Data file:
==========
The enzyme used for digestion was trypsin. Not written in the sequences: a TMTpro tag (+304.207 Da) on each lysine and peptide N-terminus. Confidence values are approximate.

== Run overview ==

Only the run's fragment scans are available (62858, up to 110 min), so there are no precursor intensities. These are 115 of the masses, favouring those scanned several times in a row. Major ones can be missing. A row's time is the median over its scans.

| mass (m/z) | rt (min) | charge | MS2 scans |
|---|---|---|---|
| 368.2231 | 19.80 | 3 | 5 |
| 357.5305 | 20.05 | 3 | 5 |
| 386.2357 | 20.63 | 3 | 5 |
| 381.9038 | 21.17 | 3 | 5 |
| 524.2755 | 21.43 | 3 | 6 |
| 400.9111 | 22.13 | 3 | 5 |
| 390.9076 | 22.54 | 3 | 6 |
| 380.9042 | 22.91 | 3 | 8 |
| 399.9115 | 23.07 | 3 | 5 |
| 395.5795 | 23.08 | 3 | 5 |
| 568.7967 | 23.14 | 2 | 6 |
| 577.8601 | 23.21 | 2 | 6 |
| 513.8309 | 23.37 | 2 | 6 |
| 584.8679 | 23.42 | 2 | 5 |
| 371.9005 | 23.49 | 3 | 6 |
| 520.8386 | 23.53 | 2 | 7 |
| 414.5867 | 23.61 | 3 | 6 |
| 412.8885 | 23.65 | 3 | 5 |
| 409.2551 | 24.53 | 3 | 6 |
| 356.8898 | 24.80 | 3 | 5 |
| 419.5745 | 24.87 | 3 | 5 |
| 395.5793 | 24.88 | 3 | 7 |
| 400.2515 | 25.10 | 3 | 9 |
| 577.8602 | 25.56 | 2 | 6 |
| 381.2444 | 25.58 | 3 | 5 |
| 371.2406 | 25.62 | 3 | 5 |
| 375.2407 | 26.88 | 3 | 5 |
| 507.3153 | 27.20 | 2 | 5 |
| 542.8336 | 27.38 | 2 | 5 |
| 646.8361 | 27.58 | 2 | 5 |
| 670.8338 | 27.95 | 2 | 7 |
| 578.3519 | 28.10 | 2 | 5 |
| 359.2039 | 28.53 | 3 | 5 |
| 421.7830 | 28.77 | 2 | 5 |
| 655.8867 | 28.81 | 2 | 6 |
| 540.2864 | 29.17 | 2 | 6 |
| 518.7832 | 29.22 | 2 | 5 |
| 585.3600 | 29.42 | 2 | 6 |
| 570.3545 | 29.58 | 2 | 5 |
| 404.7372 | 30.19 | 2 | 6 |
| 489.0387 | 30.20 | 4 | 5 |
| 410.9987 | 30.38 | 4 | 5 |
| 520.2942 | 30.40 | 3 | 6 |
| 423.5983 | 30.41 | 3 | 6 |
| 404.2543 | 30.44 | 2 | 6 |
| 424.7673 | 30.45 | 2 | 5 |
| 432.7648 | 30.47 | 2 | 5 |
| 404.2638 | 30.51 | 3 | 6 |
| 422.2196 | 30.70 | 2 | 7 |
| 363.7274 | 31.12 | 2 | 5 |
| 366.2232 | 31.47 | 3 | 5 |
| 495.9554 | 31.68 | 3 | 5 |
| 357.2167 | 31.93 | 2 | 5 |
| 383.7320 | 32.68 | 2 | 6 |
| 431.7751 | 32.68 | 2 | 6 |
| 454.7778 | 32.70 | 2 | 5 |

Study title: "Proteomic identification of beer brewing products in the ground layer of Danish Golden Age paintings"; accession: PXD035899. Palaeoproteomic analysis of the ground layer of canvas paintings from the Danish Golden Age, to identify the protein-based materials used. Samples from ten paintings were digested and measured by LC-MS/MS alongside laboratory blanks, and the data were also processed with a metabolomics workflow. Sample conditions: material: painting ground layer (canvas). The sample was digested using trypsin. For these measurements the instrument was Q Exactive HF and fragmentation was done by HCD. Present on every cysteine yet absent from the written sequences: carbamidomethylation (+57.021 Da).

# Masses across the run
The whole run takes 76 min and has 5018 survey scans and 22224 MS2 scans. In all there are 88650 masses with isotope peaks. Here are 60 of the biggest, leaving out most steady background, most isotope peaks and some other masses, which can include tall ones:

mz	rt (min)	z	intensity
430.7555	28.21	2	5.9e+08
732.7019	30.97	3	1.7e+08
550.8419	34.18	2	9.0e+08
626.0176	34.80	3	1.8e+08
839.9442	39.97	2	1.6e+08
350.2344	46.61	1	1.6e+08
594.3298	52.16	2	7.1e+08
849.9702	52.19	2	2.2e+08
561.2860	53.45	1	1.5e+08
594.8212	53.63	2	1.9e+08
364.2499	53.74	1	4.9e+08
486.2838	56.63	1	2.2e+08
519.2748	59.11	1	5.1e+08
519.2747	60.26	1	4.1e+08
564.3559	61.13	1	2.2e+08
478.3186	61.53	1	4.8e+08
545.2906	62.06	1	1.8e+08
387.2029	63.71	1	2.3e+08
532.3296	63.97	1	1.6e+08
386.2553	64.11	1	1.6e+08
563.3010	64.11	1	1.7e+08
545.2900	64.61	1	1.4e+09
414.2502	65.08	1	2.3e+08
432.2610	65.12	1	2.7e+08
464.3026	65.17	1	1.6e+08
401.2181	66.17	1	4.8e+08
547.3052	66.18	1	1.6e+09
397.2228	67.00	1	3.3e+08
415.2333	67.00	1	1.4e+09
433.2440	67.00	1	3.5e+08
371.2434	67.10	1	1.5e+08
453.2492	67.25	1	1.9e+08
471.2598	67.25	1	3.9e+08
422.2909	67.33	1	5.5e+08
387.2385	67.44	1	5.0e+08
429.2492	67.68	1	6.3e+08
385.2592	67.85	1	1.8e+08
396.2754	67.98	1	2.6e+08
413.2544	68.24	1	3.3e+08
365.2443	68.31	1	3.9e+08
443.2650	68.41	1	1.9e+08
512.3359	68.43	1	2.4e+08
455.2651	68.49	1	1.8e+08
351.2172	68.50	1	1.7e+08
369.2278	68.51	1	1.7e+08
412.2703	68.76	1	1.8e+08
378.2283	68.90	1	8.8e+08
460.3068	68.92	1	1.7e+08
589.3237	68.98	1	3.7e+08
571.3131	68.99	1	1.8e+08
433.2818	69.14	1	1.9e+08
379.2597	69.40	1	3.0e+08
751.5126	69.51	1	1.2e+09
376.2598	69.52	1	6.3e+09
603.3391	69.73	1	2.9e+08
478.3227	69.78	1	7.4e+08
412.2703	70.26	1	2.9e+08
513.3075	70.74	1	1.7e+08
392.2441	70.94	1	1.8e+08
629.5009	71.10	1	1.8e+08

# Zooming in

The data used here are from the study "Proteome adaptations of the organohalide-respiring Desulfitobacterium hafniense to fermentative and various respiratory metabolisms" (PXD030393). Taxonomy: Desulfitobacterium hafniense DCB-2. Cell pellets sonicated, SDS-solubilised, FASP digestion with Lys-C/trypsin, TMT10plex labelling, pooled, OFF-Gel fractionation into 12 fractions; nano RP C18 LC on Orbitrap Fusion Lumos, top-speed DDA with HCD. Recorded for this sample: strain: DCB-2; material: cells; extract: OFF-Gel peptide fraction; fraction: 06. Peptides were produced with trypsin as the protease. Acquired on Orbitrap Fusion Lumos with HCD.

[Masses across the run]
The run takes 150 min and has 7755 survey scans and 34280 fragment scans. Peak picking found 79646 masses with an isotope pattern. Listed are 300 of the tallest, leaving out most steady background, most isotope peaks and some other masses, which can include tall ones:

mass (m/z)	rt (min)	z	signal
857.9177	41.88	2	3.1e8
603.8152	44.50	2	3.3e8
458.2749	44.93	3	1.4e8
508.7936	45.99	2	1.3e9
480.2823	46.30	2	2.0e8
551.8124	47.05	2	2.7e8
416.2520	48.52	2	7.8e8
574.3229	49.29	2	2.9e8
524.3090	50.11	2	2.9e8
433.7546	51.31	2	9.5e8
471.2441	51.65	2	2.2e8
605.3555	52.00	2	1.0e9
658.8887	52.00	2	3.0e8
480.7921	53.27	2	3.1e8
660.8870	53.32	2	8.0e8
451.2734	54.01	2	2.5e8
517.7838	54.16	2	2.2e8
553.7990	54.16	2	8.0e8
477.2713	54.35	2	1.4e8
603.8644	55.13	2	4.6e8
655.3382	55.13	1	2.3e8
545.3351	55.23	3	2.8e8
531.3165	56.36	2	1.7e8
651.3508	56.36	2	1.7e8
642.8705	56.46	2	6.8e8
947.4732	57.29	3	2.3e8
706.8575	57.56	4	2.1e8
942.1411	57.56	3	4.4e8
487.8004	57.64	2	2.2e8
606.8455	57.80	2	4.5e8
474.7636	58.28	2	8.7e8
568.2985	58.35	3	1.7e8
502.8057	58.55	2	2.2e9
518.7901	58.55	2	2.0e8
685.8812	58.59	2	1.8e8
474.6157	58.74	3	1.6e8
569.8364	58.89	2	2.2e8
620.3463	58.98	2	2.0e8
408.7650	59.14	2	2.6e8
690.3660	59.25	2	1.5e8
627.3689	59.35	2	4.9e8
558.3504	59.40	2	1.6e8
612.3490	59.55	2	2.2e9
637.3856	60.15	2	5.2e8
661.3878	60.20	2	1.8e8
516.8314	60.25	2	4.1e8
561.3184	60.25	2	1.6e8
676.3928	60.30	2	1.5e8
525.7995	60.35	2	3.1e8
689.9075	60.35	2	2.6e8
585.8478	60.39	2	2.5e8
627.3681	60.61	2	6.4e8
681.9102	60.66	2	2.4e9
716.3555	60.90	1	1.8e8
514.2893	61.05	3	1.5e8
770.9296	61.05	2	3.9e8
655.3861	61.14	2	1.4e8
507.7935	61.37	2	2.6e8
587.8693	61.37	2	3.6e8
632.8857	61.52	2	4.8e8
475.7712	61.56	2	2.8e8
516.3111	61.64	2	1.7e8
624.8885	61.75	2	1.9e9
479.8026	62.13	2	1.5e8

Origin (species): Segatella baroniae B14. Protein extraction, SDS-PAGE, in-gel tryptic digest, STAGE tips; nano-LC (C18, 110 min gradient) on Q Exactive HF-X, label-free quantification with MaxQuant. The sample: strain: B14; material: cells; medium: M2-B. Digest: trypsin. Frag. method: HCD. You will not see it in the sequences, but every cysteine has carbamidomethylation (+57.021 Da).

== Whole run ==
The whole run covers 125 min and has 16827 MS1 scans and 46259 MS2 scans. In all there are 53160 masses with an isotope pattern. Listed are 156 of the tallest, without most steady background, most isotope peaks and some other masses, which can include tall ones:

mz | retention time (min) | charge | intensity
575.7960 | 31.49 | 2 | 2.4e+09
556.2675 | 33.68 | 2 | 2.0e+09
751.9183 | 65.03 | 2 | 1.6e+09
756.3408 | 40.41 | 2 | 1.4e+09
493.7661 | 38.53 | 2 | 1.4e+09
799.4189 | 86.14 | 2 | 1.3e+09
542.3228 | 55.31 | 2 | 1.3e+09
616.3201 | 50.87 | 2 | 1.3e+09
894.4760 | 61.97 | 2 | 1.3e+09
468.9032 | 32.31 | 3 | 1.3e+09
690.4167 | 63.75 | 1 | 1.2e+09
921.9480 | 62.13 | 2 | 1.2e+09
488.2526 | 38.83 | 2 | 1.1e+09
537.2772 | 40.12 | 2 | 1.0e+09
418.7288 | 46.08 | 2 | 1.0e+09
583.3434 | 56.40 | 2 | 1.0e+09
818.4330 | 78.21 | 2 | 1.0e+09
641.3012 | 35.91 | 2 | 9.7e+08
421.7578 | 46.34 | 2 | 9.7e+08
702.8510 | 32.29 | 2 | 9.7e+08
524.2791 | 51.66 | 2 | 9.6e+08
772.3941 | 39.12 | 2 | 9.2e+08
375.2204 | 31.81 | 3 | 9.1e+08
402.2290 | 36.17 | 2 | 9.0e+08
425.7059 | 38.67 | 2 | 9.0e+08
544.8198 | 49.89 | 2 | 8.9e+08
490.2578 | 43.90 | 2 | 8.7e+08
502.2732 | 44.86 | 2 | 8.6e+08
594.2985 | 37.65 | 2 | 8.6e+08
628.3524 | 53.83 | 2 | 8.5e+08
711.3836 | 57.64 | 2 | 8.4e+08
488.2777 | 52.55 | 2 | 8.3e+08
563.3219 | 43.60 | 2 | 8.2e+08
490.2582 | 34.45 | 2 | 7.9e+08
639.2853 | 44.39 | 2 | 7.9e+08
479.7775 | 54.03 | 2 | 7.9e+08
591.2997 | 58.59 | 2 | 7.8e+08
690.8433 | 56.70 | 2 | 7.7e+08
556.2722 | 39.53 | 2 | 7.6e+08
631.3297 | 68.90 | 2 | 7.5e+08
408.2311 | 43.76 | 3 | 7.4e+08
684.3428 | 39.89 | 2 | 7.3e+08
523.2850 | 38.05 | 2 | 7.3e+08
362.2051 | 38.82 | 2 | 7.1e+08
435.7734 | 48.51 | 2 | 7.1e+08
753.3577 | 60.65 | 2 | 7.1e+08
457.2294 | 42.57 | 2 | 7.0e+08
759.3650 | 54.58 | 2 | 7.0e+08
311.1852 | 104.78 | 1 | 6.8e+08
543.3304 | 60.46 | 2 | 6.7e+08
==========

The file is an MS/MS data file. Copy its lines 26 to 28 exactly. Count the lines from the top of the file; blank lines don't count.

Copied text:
| 419.5745 | 24.87 | 3 | 5 |
| 395.5793 | 24.88 | 3 | 7 |
| 400.2515 | 25.10 | 3 | 9 |